By Shelby Brunson
The first rule of the Elf On the Shelf is that the child cannot touch it. The second is that the Elf will not move or speak while the child is awake.
The beloved elf doll comes with the book, Elf On The Shelf: A Christmas Tradition. Since it was published in 2005, more than 11 million books have been sold, meaning more than 11 million elves are sitting in families’ houses around Christmas time.
Elf On The Shelf: A Christmas Tradition tells the story of a scout elf from the North Pole who watches over kids at their homes and reports back to Santa on whether they were naughty or nice. The elf moves to a new spot in the house everyday for the children to find.
The idea for the magical doll came from a family tradition in the home of Chand Bell. She grew up with an elf doll, which belonged to her mother, on the shelf. Every morning, the elf, Fisbee, would be sitting in a new spot.
In 2003, while visiting her mother, Bell spotted the elf still on the shelf and decided she wanted to construct a book about her family tradition so others could enjoy it too. Bell’s sister, Christa Pitts, and their mother, Carol Aebersold, helped her with the six month journey of crafting the story built off of their family tradition.
When the women presented their idea to publishers, it was repeatedly rejected. Because of this, they had to publish 5,000 copies themselves through credit cards and retirement funds. 5,000 copies were published and sold out of the trunk of their cars and at fairs.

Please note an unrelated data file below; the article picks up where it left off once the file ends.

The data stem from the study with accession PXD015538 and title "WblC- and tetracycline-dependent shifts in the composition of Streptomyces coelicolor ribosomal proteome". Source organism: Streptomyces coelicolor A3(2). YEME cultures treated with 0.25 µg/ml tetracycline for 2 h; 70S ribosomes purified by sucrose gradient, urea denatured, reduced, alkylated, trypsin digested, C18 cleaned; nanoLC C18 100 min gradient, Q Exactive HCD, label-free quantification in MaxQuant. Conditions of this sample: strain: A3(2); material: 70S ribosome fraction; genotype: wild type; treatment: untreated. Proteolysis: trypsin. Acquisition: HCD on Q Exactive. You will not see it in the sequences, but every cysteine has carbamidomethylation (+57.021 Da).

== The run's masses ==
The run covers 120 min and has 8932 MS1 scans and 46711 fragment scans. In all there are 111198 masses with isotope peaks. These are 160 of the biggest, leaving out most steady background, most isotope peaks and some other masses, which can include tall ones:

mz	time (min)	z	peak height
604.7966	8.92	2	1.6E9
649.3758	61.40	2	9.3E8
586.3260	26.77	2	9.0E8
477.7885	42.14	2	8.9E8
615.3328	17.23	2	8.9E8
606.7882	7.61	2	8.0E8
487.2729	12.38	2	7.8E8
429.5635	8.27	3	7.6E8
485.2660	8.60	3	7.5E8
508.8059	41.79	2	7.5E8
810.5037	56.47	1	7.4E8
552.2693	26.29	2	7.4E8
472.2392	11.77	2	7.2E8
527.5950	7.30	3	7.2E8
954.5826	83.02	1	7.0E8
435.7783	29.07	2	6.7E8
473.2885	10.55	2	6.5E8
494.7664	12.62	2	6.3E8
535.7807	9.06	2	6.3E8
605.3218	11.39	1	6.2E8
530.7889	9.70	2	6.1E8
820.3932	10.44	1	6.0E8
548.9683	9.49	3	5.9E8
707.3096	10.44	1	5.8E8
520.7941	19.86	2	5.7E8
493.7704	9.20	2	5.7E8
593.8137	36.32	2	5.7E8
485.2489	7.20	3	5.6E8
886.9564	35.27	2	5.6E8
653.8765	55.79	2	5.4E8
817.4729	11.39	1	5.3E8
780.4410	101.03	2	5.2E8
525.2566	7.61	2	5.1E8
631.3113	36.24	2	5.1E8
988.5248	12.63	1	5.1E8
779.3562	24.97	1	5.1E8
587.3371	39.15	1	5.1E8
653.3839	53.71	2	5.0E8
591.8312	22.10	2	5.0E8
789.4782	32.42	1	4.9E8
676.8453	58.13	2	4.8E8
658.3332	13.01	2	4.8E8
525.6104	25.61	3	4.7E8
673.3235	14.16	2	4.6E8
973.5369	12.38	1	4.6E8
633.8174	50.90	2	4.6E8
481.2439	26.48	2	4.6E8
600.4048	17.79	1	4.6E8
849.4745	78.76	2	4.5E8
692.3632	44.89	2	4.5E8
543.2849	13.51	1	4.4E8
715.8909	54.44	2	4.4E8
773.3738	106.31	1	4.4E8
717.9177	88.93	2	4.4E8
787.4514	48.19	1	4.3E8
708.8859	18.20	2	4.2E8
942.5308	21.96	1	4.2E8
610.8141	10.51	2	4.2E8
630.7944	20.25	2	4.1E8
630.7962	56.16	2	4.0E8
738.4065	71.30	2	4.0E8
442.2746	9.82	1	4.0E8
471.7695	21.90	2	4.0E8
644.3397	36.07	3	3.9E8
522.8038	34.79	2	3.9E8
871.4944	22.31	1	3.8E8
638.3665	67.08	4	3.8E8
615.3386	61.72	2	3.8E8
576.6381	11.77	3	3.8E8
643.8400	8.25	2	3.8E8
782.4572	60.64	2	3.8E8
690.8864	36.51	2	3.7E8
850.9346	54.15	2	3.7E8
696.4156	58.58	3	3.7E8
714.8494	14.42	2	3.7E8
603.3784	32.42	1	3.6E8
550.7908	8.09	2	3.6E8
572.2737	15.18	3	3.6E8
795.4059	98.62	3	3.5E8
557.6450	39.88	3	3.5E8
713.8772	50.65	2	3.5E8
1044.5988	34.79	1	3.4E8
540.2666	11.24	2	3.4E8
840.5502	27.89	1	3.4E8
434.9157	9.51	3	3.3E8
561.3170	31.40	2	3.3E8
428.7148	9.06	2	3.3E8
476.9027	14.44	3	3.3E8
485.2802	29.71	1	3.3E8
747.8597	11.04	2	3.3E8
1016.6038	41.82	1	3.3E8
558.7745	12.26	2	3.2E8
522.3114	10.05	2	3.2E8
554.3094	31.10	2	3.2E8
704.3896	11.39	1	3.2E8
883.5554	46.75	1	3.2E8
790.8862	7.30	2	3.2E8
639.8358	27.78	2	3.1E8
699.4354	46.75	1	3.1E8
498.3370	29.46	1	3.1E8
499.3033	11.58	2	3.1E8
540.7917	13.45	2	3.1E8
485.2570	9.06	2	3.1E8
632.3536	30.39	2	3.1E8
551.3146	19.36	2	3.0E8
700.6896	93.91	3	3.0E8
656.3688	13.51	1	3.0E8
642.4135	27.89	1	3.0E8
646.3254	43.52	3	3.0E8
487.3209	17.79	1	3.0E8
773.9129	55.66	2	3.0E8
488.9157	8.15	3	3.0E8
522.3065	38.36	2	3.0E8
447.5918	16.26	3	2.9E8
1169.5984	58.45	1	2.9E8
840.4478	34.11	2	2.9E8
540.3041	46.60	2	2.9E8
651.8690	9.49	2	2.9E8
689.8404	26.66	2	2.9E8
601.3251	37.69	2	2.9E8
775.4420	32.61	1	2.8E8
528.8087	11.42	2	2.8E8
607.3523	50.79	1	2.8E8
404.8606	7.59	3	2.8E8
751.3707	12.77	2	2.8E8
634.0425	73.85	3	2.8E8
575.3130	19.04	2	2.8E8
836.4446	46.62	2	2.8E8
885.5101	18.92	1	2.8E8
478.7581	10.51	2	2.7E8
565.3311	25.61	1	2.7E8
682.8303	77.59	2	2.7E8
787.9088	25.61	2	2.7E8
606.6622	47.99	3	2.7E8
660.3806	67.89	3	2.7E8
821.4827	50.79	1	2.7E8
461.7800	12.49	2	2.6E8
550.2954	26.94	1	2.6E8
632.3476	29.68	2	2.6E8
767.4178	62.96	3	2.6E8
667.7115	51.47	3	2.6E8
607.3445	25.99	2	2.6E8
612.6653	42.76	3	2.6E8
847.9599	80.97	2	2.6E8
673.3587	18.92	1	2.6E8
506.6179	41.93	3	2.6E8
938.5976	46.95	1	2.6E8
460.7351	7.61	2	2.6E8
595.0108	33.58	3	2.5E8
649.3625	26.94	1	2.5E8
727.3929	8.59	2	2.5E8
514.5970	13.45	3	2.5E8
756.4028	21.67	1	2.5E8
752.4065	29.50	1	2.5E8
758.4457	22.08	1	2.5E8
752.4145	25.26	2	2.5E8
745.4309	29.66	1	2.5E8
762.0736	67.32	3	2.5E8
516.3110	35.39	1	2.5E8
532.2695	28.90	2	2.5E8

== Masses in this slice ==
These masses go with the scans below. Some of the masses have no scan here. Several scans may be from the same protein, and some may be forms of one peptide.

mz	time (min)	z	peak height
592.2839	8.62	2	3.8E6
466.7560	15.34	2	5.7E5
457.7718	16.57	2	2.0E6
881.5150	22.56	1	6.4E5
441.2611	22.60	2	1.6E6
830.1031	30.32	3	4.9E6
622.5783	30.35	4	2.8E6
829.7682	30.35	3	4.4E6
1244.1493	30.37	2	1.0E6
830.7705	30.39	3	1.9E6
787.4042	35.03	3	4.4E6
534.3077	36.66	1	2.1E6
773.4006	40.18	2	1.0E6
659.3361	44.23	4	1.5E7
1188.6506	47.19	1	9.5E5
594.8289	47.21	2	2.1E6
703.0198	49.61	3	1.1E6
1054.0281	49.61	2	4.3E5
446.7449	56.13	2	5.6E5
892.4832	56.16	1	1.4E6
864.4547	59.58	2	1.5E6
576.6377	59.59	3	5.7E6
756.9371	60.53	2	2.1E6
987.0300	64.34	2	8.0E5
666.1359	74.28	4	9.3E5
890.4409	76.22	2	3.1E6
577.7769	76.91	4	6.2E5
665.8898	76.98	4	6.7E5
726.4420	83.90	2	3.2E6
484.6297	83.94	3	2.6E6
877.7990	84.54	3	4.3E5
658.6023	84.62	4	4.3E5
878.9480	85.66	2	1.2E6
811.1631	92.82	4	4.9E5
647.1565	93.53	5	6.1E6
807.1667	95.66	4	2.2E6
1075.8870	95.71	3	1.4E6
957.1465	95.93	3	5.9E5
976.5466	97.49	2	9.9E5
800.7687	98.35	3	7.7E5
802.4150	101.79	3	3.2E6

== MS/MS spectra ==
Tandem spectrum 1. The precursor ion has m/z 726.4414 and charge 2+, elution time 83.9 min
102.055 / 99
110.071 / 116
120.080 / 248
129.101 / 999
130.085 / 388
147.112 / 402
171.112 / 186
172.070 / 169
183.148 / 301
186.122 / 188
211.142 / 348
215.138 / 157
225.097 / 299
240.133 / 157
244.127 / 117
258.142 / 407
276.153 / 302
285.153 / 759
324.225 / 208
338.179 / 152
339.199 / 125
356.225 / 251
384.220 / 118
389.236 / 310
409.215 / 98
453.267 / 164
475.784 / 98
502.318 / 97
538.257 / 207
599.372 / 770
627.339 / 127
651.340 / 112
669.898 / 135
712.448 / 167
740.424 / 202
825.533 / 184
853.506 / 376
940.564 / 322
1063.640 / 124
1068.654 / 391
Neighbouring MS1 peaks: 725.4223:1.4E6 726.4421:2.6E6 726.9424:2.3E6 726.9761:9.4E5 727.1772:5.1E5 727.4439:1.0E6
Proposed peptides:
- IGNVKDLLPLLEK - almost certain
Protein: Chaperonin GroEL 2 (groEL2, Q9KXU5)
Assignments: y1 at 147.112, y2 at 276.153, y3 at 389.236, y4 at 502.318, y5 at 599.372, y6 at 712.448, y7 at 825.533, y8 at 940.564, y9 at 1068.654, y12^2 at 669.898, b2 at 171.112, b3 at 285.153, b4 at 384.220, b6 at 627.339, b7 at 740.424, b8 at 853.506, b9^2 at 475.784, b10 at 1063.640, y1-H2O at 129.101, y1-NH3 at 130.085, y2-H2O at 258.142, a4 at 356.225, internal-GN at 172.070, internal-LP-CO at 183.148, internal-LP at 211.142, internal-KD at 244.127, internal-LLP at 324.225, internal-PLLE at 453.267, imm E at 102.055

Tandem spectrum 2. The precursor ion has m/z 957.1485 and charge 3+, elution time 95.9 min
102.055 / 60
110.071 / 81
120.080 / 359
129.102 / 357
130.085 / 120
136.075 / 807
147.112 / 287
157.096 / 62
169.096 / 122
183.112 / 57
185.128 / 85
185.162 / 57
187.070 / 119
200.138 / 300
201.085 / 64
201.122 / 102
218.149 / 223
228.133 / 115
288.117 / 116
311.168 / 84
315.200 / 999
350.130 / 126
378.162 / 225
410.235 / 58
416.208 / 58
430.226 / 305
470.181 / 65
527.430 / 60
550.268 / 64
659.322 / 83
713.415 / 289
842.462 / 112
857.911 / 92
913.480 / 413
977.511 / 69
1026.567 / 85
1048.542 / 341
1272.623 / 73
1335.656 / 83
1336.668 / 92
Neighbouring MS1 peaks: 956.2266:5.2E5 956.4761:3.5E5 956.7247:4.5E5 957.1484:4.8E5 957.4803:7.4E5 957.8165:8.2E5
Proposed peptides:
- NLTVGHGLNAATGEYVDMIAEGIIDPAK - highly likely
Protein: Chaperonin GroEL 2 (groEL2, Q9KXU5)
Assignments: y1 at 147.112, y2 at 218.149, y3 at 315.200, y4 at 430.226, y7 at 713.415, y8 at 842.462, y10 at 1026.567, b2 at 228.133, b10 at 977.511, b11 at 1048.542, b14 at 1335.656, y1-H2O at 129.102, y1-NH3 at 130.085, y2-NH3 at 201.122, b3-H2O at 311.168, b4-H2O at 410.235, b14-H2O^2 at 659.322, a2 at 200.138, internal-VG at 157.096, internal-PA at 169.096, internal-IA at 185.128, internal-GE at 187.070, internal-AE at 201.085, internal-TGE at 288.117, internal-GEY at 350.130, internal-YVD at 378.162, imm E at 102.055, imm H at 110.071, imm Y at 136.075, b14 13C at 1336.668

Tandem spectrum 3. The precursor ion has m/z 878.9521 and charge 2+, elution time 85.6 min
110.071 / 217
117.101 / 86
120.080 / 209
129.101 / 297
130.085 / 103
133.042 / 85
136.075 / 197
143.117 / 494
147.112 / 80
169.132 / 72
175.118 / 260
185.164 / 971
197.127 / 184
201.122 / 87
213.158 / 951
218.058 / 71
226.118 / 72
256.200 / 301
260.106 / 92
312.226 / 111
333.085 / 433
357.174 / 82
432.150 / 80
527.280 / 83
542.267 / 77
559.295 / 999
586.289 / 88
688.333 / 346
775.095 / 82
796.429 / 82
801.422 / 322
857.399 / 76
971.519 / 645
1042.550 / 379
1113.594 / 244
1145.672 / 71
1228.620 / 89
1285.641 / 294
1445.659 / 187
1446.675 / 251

The elf character began picking up momentum, and by 2012, the elf was a float in the Macy's Thanksgiving Day Parade.
A St. Bernard Tradition and A Reindeer Tradition have sold nearly two million copies and revolve around the Elf on the Shelf pets.
In a package, the elf comes with a storybook so that children can understand the story and enjoy the magic of the Elf on the Shelf. At the heart of each story that was published, Bell hoped that the children would learn a valuable lesson. She wanted the message to be that Christmas is not just about gifts, but about families doing things together and getting closer during the holiday season.
Elf on The Shelf is not as popular in other parts of the nation as it is in the south. Maiclinn Waller, originally from Washington, quotes, “I’d never heard of the elf on the shelf till I came here. In the south, I was shocked about how big of a deal it is.”
It appears that the tradition of the Elf on the Shelf is more popular in the southern states than the northern.
Wherever the Elf goes, rest assured that it will continue to fulfill the wishes of children across the world and be in a new place every morning!